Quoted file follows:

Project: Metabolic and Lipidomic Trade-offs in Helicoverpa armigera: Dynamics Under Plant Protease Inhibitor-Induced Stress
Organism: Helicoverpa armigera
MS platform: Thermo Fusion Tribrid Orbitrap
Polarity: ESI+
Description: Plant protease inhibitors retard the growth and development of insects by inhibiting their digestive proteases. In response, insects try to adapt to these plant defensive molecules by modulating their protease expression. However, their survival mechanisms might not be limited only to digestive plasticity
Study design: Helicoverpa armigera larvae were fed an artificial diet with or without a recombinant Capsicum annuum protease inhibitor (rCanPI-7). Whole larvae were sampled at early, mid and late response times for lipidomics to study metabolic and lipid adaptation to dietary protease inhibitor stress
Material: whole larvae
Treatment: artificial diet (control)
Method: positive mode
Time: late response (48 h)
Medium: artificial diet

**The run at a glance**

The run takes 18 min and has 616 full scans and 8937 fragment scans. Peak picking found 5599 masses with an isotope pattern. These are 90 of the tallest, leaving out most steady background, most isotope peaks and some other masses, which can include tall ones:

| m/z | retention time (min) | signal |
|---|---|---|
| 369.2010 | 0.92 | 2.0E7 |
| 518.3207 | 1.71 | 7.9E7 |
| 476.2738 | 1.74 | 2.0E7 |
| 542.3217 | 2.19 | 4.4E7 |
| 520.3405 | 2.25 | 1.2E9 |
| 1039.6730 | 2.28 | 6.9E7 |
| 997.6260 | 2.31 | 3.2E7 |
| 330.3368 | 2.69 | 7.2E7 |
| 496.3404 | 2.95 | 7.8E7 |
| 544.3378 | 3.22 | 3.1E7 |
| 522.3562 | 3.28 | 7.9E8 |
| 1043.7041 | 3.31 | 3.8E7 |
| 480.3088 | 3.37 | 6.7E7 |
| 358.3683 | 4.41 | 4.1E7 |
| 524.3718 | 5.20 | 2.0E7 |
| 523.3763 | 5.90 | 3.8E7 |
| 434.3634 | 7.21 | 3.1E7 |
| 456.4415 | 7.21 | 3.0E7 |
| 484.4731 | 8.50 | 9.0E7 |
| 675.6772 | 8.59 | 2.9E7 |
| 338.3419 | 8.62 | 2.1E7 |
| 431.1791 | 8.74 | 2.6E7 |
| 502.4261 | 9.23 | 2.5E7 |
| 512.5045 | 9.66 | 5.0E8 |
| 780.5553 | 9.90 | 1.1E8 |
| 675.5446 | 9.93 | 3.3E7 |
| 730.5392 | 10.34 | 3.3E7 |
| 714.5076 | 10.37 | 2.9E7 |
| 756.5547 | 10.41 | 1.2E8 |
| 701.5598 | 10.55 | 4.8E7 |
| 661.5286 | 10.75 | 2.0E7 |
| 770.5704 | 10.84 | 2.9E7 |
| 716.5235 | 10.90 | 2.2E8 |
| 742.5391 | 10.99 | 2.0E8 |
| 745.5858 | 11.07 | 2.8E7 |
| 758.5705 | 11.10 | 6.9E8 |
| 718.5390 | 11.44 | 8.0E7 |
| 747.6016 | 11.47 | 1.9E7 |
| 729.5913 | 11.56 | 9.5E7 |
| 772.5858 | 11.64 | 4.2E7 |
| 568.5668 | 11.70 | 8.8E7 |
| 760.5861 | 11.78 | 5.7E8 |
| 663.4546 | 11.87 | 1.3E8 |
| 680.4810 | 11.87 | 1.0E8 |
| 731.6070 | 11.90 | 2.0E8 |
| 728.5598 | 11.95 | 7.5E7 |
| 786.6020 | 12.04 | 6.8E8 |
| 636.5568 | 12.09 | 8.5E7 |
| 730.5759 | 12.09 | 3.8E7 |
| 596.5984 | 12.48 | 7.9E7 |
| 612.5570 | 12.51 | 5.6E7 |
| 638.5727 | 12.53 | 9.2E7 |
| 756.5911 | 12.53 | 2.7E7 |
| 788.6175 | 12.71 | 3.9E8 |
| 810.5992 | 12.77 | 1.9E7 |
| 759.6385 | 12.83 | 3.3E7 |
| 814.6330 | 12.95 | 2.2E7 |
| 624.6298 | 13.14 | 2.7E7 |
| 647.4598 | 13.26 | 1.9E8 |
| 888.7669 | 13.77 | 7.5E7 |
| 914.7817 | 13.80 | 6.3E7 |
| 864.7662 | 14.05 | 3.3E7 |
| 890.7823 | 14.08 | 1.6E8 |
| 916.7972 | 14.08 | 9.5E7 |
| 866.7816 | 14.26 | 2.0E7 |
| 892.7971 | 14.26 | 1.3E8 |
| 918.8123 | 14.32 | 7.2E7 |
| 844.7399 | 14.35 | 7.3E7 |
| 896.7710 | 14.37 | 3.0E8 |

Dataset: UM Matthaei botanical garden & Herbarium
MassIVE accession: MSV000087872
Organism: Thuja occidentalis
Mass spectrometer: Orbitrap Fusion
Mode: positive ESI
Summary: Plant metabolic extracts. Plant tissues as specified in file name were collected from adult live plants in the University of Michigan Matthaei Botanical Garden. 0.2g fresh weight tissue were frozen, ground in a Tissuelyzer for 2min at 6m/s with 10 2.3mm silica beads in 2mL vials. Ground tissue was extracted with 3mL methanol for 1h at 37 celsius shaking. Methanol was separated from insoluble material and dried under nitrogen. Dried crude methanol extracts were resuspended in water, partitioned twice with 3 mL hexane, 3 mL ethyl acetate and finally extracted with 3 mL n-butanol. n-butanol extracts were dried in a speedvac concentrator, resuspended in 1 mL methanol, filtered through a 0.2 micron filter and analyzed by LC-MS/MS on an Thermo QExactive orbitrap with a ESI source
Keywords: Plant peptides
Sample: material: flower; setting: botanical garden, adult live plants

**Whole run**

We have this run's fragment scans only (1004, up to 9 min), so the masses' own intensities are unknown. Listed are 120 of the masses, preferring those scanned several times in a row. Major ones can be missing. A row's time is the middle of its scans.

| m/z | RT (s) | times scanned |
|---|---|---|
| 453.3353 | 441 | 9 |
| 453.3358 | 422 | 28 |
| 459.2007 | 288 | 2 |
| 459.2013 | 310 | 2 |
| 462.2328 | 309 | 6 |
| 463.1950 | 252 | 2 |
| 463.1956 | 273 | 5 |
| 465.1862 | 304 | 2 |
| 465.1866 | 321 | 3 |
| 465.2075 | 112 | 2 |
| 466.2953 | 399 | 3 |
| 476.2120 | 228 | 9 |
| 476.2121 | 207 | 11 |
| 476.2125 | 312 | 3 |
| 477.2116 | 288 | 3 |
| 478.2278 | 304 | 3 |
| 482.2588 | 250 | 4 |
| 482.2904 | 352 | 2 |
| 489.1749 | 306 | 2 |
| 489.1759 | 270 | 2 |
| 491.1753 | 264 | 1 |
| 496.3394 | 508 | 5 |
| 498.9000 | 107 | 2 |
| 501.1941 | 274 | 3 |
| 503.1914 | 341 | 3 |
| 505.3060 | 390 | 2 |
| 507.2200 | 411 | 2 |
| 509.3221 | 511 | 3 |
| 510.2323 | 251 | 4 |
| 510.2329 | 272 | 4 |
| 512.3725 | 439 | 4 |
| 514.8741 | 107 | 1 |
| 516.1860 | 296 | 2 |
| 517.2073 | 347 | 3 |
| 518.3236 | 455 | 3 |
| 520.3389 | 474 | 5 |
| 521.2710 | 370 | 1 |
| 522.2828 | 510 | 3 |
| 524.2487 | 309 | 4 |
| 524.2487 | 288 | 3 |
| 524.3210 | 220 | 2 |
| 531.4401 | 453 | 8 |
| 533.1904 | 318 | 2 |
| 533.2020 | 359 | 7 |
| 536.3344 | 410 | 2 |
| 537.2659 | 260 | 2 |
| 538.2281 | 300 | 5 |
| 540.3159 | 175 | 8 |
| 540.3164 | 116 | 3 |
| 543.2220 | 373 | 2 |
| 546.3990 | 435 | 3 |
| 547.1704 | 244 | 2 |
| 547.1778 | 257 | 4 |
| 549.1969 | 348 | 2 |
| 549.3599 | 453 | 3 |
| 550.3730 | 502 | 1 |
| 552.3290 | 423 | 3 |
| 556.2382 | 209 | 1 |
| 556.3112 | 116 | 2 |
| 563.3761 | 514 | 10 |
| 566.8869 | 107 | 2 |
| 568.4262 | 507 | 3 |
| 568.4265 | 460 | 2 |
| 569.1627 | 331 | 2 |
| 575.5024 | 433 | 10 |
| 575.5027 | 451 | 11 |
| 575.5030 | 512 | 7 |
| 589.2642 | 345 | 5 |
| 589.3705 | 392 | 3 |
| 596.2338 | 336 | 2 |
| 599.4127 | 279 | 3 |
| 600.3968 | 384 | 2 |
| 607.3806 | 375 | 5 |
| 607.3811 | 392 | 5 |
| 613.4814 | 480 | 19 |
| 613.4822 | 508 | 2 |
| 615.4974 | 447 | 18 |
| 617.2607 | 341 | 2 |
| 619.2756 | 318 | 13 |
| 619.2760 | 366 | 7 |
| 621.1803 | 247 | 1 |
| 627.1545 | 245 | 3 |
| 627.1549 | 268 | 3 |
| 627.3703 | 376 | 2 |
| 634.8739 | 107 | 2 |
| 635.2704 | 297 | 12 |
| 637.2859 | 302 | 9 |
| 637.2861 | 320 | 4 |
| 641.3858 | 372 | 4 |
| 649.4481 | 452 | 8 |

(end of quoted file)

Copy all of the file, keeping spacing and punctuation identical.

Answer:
Project: Metabolic and Lipidomic Trade-offs in Helicoverpa armigera: Dynamics Under Plant Protease Inhibitor-Induced Stress
Organism: Helicoverpa armigera
MS platform: Thermo Fusion Tribrid Orbitrap
Polarity: ESI+
Description: Plant protease inhibitors retard the growth and development of insects by inhibiting their digestive proteases. In response, insects try to adapt to these plant defensive molecules by modulating their protease expression. However, their survival mechanisms might not be limited only to digestive plasticity
Study design: Helicoverpa armigera larvae were fed an artificial diet with or without a recombinant Capsicum annuum protease inhibitor (rCanPI-7). Whole larvae were sampled at early, mid and late response times for lipidomics to study metabolic and lipid adaptation to dietary protease inhibitor stress
Material: whole larvae
Treatment: artificial diet (control)
Method: positive mode
Time: late response (48 h)
Medium: artificial diet

**The run at a glance**

The run takes 18 min and has 616 full scans and 8937 fragment scans. Peak picking found 5599 masses with an isotope pattern. These are 90 of the tallest, leaving out most steady background, most isotope peaks and some other masses, which can include tall ones:

| m/z | retention time (min) | signal |
|---|---|---|
| 369.2010 | 0.92 | 2.0E7 |
| 518.3207 | 1.71 | 7.9E7 |
| 476.2738 | 1.74 | 2.0E7 |
| 542.3217 | 2.19 | 4.4E7 |
| 520.3405 | 2.25 | 1.2E9 |
| 1039.6730 | 2.28 | 6.9E7 |
| 997.6260 | 2.31 | 3.2E7 |
| 330.3368 | 2.69 | 7.2E7 |
| 496.3404 | 2.95 | 7.8E7 |
| 544.3378 | 3.22 | 3.1E7 |
| 522.3562 | 3.28 | 7.9E8 |
| 1043.7041 | 3.31 | 3.8E7 |
| 480.3088 | 3.37 | 6.7E7 |
| 358.3683 | 4.41 | 4.1E7 |
| 524.3718 | 5.20 | 2.0E7 |
| 523.3763 | 5.90 | 3.8E7 |
| 434.3634 | 7.21 | 3.1E7 |
| 456.4415 | 7.21 | 3.0E7 |
| 484.4731 | 8.50 | 9.0E7 |
| 675.6772 | 8.59 | 2.9E7 |
| 338.3419 | 8.62 | 2.1E7 |
| 431.1791 | 8.74 | 2.6E7 |
| 502.4261 | 9.23 | 2.5E7 |
| 512.5045 | 9.66 | 5.0E8 |
| 780.5553 | 9.90 | 1.1E8 |
| 675.5446 | 9.93 | 3.3E7 |
| 730.5392 | 10.34 | 3.3E7 |
| 714.5076 | 10.37 | 2.9E7 |
| 756.5547 | 10.41 | 1.2E8 |
| 701.5598 | 10.55 | 4.8E7 |
| 661.5286 | 10.75 | 2.0E7 |
| 770.5704 | 10.84 | 2.9E7 |
| 716.5235 | 10.90 | 2.2E8 |
| 742.5391 | 10.99 | 2.0E8 |
| 745.5858 | 11.07 | 2.8E7 |
| 758.5705 | 11.10 | 6.9E8 |
| 718.5390 | 11.44 | 8.0E7 |
| 747.6016 | 11.47 | 1.9E7 |
| 729.5913 | 11.56 | 9.5E7 |
| 772.5858 | 11.64 | 4.2E7 |
| 568.5668 | 11.70 | 8.8E7 |
| 760.5861 | 11.78 | 5.7E8 |
| 663.4546 | 11.87 | 1.3E8 |
| 680.4810 | 11.87 | 1.0E8 |
| 731.6070 | 11.90 | 2.0E8 |
| 728.5598 | 11.95 | 7.5E7 |
| 786.6020 | 12.04 | 6.8E8 |
| 636.5568 | 12.09 | 8.5E7 |
| 730.5759 | 12.09 | 3.8E7 |
| 596.5984 | 12.48 | 7.9E7 |
| 612.5570 | 12.51 | 5.6E7 |
| 638.5727 | 12.53 | 9.2E7 |
| 756.5911 | 12.53 | 2.7E7 |
| 788.6175 | 12.71 | 3.9E8 |
| 810.5992 | 12.77 | 1.9E7 |
| 759.6385 | 12.83 | 3.3E7 |
| 814.6330 | 12.95 | 2.2E7 |
| 624.6298 | 13.14 | 2.7E7 |
| 647.4598 | 13.26 | 1.9E8 |
| 888.7669 | 13.77 | 7.5E7 |
| 914.7817 | 13.80 | 6.3E7 |
| 864.7662 | 14.05 | 3.3E7 |
| 890.7823 | 14.08 | 1.6E8 |
| 916.7972 | 14.08 | 9.5E7 |
| 866.7816 | 14.26 | 2.0E7 |
| 892.7971 | 14.26 | 1.3E8 |
| 918.8123 | 14.32 | 7.2E7 |
| 844.7399 | 14.35 | 7.3E7 |
| 896.7710 | 14.37 | 3.0E8 |

Dataset: UM Matthaei botanical garden & Herbarium
MassIVE accession: MSV000087872
Organism: Thuja occidentalis
Mass spectrometer: Orbitrap Fusion
Mode: positive ESI
Summary: Plant metabolic extracts. Plant tissues as specified in file name were collected from adult live plants in the University of Michigan Matthaei Botanical Garden. 0.2g fresh weight tissue were frozen, ground in a Tissuelyzer for 2min at 6m/s with 10 2.3mm silica beads in 2mL vials. Ground tissue was extracted with 3mL methanol for 1h at 37 celsius shaking. Methanol was separated from insoluble material and dried under nitrogen. Dried crude methanol extracts were resuspended in water, partitioned twice with 3 mL hexane, 3 mL ethyl acetate and finally extracted with 3 mL n-butanol. n-butanol extracts were dried in a speedvac concentrator, resuspended in 1 mL methanol, filtered through a 0.2 micron filter and analyzed by LC-MS/MS on an Thermo QExactive orbitrap with a ESI source
Keywords: Plant peptides
Sample: material: flower; setting: botanical garden, adult live plants

**Whole run**

We have this run's fragment scans only (1004, up to 9 min), so the masses' own intensities are unknown. Listed are 120 of the masses, preferring those scanned several times in a row. Major ones can be missing. A row's time is the middle of its scans.

| m/z | RT (s) | times scanned |
|---|---|---|
| 453.3353 | 441 | 9 |
| 453.3358 | 422 | 28 |
| 459.2007 | 288 | 2 |
| 459.2013 | 310 | 2 |
| 462.2328 | 309 | 6 |
| 463.1950 | 252 | 2 |
| 463.1956 | 273 | 5 |
| 465.1862 | 304 | 2 |
| 465.1866 | 321 | 3 |
| 465.2075 | 112 | 2 |
| 466.2953 | 399 | 3 |
| 476.2120 | 228 | 9 |
| 476.2121 | 207 | 11 |
| 476.2125 | 312 | 3 |
| 477.2116 | 288 | 3 |
| 478.2278 | 304 | 3 |
| 482.2588 | 250 | 4 |
| 482.2904 | 352 | 2 |
| 489.1749 | 306 | 2 |
| 489.1759 | 270 | 2 |
| 491.1753 | 264 | 1 |
| 496.3394 | 508 | 5 |
| 498.9000 | 107 | 2 |
| 501.1941 | 274 | 3 |
| 503.1914 | 341 | 3 |
| 505.3060 | 390 | 2 |
| 507.2200 | 411 | 2 |
| 509.3221 | 511 | 3 |
| 510.2323 | 251 | 4 |
| 510.2329 | 272 | 4 |
| 512.3725 | 439 | 4 |
| 514.8741 | 107 | 1 |
| 516.1860 | 296 | 2 |
| 517.2073 | 347 | 3 |
| 518.3236 | 455 | 3 |
| 520.3389 | 474 | 5 |
| 521.2710 | 370 | 1 |
| 522.2828 | 510 | 3 |
| 524.2487 | 309 | 4 |
| 524.2487 | 288 | 3 |
| 524.3210 | 220 | 2 |
| 531.4401 | 453 | 8 |
| 533.1904 | 318 | 2 |
| 533.2020 | 359 | 7 |
| 536.3344 | 410 | 2 |
| 537.2659 | 260 | 2 |
| 538.2281 | 300 | 5 |
| 540.3159 | 175 | 8 |
| 540.3164 | 116 | 3 |
| 543.2220 | 373 | 2 |
| 546.3990 | 435 | 3 |
| 547.1704 | 244 | 2 |
| 547.1778 | 257 | 4 |
| 549.1969 | 348 | 2 |
| 549.3599 | 453 | 3 |
| 550.3730 | 502 | 1 |
| 552.3290 | 423 | 3 |
| 556.2382 | 209 | 1 |
| 556.3112 | 116 | 2 |
| 563.3761 | 514 | 10 |
| 566.8869 | 107 | 2 |
| 568.4262 | 507 | 3 |
| 568.4265 | 460 | 2 |
| 569.1627 | 331 | 2 |
| 575.5024 | 433 | 10 |
| 575.5027 | 451 | 11 |
| 575.5030 | 512 | 7 |
| 589.2642 | 345 | 5 |
| 589.3705 | 392 | 3 |
| 596.2338 | 336 | 2 |
| 599.4127 | 279 | 3 |
| 600.3968 | 384 | 2 |
| 607.3806 | 375 | 5 |
| 607.3811 | 392 | 5 |
| 613.4814 | 480 | 19 |
| 613.4822 | 508 | 2 |
| 615.4974 | 447 | 18 |
| 617.2607 | 341 | 2 |
| 619.2756 | 318 | 13 |
| 619.2760 | 366 | 7 |
| 621.1803 | 247 | 1 |
| 627.1545 | 245 | 3 |
| 627.1549 | 268 | 3 |
| 627.3703 | 376 | 2 |
| 634.8739 | 107 | 2 |
| 635.2704 | 297 | 12 |
| 637.2859 | 302 | 9 |
| 637.2861 | 320 | 4 |
| 641.3858 | 372 | 4 |
| 649.4481 | 452 | 8 |